While Twitter’s lack of algorithm may not mean someone sees everything – a lot is missed in the time we’re looking away – it does mean they see a lot more. And it’s easier for people to catch up because there’s often someone who’s X amount of time behind the news and who’s sharing things now, a bit later than when it was breaking.

As Twitter makes more and more rumblings about introducing some sort of algorithm to the Timeline (something that isn’t necessarily bad…as long as they either make it an opt-in feature or something I can easily opt out of) I hope they’re looking at all the commentary about this issue and that it’s giving them pause. While they can muck around with officially making Favorites something that appears in your Timeline in addition to Retweets all they want, the beauty is in the stream. It’s messy, it’s imperfect and it’s often wrong. But it’s also a magnificent example of a wonderful, flowing public conversation. And it’s *much* more important to have this sort of free-flow of ideas and news than be subject to some system’s idea of what is or isn’t important.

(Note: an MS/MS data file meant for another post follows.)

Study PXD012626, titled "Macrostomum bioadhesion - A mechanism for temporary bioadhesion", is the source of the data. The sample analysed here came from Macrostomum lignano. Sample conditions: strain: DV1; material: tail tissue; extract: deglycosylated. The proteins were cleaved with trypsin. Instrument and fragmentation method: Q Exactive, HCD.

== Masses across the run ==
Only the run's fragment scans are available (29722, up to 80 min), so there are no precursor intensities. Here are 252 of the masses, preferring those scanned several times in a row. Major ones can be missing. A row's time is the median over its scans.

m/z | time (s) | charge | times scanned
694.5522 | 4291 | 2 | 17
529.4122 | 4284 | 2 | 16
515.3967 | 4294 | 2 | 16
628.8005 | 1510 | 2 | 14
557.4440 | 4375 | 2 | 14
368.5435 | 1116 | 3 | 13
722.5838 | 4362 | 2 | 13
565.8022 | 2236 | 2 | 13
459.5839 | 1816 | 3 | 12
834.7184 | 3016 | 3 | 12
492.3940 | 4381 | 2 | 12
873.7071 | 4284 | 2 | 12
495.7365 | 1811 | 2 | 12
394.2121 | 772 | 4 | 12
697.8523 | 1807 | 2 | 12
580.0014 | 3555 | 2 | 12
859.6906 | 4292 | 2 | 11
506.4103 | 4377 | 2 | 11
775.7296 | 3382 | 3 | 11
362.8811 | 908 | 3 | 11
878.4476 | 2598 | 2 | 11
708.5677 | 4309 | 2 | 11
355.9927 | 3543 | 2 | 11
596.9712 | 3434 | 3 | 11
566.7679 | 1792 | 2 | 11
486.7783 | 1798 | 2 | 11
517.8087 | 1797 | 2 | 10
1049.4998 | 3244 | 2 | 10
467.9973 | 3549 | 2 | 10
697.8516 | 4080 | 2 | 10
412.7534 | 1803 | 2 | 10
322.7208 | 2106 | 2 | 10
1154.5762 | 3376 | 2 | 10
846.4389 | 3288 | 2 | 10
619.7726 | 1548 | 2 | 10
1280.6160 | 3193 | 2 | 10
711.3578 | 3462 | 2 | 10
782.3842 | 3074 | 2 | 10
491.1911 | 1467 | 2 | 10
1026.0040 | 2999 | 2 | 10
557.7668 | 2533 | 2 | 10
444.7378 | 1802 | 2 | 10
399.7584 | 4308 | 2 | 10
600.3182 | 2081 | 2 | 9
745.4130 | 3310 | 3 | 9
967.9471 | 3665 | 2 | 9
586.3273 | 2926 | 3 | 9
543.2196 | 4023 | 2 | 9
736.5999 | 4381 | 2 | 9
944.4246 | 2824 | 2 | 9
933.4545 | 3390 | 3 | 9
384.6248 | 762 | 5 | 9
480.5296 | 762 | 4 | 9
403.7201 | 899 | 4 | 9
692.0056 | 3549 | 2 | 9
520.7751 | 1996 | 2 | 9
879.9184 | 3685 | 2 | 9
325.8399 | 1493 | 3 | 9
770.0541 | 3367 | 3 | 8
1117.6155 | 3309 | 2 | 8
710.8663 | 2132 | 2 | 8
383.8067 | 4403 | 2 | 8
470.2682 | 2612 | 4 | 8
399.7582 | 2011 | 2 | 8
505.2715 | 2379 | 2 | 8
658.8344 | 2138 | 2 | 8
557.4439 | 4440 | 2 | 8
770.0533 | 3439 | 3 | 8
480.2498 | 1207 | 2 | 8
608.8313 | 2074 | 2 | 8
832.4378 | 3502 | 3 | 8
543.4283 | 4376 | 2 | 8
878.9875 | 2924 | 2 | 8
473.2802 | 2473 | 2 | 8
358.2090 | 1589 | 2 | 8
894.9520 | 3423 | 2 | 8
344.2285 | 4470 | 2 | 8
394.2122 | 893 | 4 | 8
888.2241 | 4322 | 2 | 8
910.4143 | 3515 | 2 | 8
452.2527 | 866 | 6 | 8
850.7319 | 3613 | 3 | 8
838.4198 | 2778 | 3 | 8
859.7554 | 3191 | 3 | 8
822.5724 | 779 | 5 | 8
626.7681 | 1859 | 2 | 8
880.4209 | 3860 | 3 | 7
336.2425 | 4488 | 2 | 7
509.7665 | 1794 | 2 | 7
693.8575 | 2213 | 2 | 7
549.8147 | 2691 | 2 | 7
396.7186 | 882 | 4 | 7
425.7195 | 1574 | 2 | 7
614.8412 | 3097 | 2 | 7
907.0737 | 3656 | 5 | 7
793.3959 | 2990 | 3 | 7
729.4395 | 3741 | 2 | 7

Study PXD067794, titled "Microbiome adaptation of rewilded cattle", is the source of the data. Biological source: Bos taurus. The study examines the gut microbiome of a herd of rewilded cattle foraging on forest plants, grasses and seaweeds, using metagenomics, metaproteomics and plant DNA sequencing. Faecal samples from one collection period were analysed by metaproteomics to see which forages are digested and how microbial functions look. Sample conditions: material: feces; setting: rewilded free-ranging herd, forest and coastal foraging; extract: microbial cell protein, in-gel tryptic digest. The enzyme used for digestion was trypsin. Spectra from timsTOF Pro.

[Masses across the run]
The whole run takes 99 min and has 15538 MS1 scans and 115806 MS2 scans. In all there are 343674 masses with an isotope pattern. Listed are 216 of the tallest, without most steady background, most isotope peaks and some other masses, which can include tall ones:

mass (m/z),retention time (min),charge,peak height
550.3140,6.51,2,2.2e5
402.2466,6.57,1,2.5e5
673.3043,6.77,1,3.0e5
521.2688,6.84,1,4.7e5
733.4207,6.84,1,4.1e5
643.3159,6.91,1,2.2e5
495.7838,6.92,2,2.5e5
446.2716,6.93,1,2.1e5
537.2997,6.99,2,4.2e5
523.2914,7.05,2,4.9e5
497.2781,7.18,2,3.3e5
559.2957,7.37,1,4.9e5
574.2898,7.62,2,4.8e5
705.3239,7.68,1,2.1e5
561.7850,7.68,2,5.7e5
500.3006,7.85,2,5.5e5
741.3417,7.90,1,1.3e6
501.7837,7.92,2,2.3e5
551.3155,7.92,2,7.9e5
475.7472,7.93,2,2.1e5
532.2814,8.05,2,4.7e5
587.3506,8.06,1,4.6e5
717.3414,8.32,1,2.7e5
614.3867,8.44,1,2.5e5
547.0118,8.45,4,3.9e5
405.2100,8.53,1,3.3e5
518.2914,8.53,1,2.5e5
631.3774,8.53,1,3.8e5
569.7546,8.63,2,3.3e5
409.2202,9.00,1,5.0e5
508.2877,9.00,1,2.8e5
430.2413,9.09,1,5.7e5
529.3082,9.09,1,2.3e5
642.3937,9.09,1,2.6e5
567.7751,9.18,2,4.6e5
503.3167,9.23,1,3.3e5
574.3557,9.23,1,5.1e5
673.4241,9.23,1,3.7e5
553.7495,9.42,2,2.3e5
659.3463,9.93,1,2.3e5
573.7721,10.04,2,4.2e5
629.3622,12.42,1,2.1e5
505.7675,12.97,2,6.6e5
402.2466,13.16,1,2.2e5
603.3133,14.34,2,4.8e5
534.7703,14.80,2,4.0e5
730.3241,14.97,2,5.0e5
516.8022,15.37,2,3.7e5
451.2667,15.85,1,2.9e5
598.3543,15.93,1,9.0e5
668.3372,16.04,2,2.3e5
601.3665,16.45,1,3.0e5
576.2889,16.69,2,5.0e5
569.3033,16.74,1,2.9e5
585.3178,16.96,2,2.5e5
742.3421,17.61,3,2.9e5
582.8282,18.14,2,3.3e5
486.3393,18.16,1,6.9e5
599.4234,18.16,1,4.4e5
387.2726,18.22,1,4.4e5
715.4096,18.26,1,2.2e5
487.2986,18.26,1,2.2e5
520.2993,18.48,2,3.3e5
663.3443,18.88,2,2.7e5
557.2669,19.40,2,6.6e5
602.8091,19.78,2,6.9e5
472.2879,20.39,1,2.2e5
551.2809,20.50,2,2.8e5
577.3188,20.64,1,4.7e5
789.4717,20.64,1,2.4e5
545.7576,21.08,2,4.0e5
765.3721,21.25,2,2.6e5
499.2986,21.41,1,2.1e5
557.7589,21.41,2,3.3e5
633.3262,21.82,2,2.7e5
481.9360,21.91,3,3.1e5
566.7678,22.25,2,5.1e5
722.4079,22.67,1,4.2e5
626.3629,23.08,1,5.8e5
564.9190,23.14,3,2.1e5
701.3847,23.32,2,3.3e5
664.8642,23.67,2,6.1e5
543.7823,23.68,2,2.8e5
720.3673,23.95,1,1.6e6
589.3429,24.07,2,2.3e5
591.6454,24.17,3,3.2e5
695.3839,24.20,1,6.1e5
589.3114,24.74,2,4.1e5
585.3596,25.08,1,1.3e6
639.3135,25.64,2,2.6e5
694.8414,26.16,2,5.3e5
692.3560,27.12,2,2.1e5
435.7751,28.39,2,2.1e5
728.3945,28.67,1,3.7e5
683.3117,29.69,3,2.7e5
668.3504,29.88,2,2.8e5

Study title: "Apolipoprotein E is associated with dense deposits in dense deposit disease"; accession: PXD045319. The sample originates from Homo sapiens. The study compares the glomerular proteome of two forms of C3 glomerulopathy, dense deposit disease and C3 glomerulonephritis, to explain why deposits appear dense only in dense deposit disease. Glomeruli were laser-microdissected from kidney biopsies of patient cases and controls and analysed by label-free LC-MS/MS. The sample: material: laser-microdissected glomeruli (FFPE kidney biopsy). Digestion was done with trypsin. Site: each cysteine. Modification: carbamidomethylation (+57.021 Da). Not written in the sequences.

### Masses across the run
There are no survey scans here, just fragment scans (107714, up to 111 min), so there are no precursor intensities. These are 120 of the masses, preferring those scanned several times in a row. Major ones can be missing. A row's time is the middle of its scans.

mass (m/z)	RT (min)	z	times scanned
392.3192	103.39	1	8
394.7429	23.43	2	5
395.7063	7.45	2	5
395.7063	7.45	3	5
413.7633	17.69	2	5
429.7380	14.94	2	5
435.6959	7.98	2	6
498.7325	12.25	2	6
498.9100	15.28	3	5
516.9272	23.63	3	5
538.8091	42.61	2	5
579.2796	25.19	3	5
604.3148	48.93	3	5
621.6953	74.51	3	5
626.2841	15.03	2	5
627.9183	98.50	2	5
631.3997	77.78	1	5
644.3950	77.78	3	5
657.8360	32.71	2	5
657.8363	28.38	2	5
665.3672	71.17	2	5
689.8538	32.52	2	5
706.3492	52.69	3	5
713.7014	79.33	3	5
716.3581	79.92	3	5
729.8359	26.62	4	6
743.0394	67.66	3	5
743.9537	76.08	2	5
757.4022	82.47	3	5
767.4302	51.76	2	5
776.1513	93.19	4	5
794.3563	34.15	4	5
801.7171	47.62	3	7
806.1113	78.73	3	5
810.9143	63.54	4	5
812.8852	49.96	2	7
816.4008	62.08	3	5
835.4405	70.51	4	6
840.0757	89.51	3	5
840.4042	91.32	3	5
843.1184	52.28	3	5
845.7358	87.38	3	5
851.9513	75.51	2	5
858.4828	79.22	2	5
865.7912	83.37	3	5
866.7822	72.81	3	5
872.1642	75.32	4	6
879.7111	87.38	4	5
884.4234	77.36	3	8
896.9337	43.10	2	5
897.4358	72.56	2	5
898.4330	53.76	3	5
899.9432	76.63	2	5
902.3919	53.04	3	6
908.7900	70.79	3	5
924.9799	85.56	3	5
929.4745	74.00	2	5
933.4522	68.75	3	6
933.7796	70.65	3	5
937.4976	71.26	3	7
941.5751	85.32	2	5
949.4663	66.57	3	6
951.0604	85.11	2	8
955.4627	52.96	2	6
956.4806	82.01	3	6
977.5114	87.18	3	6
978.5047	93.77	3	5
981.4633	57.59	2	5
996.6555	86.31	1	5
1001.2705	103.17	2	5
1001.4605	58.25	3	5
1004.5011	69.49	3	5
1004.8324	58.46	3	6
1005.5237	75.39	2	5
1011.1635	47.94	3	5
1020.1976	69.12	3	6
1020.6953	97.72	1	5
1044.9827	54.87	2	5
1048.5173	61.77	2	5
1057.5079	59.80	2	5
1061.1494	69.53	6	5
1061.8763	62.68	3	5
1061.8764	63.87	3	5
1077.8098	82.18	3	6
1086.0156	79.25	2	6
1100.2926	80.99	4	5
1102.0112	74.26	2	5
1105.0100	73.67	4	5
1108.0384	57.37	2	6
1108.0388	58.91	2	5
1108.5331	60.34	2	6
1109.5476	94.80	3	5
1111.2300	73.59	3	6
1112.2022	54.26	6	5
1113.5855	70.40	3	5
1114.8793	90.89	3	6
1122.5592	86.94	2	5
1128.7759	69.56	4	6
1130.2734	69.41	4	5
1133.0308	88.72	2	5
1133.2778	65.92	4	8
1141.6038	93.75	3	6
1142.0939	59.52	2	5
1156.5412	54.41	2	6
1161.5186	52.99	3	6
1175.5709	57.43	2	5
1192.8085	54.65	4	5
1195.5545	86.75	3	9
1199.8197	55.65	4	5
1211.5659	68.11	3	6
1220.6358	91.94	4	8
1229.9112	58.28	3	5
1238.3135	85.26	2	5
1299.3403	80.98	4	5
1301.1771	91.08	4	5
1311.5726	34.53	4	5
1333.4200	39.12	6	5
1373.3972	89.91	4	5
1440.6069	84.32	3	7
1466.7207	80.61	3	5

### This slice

Two Tragedies, Two Opportunities to Reconsider Social Media Publishing

People were stunned Tuesday afternoon when news broke that Robin Williams had, by his own hand, passed away. That includes myself. Williams was a huge talent and an incredibly loved and influential comedian, actor and person.

As the afternoon more and more people in the “Social Media Marketing” wing of Twitter particularly came out with their opinion that, in the wake of the tragedy, brands should pause their social publishing programs. While I certainly see their point, I disagreed. Williams’ death was certainly sudden and Twitter was filled with an outpouring of emotion over it, but in my opinion it didn’t rise to the level where brands appear incredibly insensitive and tone-deaf with their scheduled updates. There was nothing inappropriate about continuing to publish at that time like there is when there’s a shooting at a school, a bomb goes off somewhere in the U.S. or something similarly massive happens. It’s hard calculus, and I certainly respected differing opinions, but this didn’t meet the necessary criteria to make that recommendation.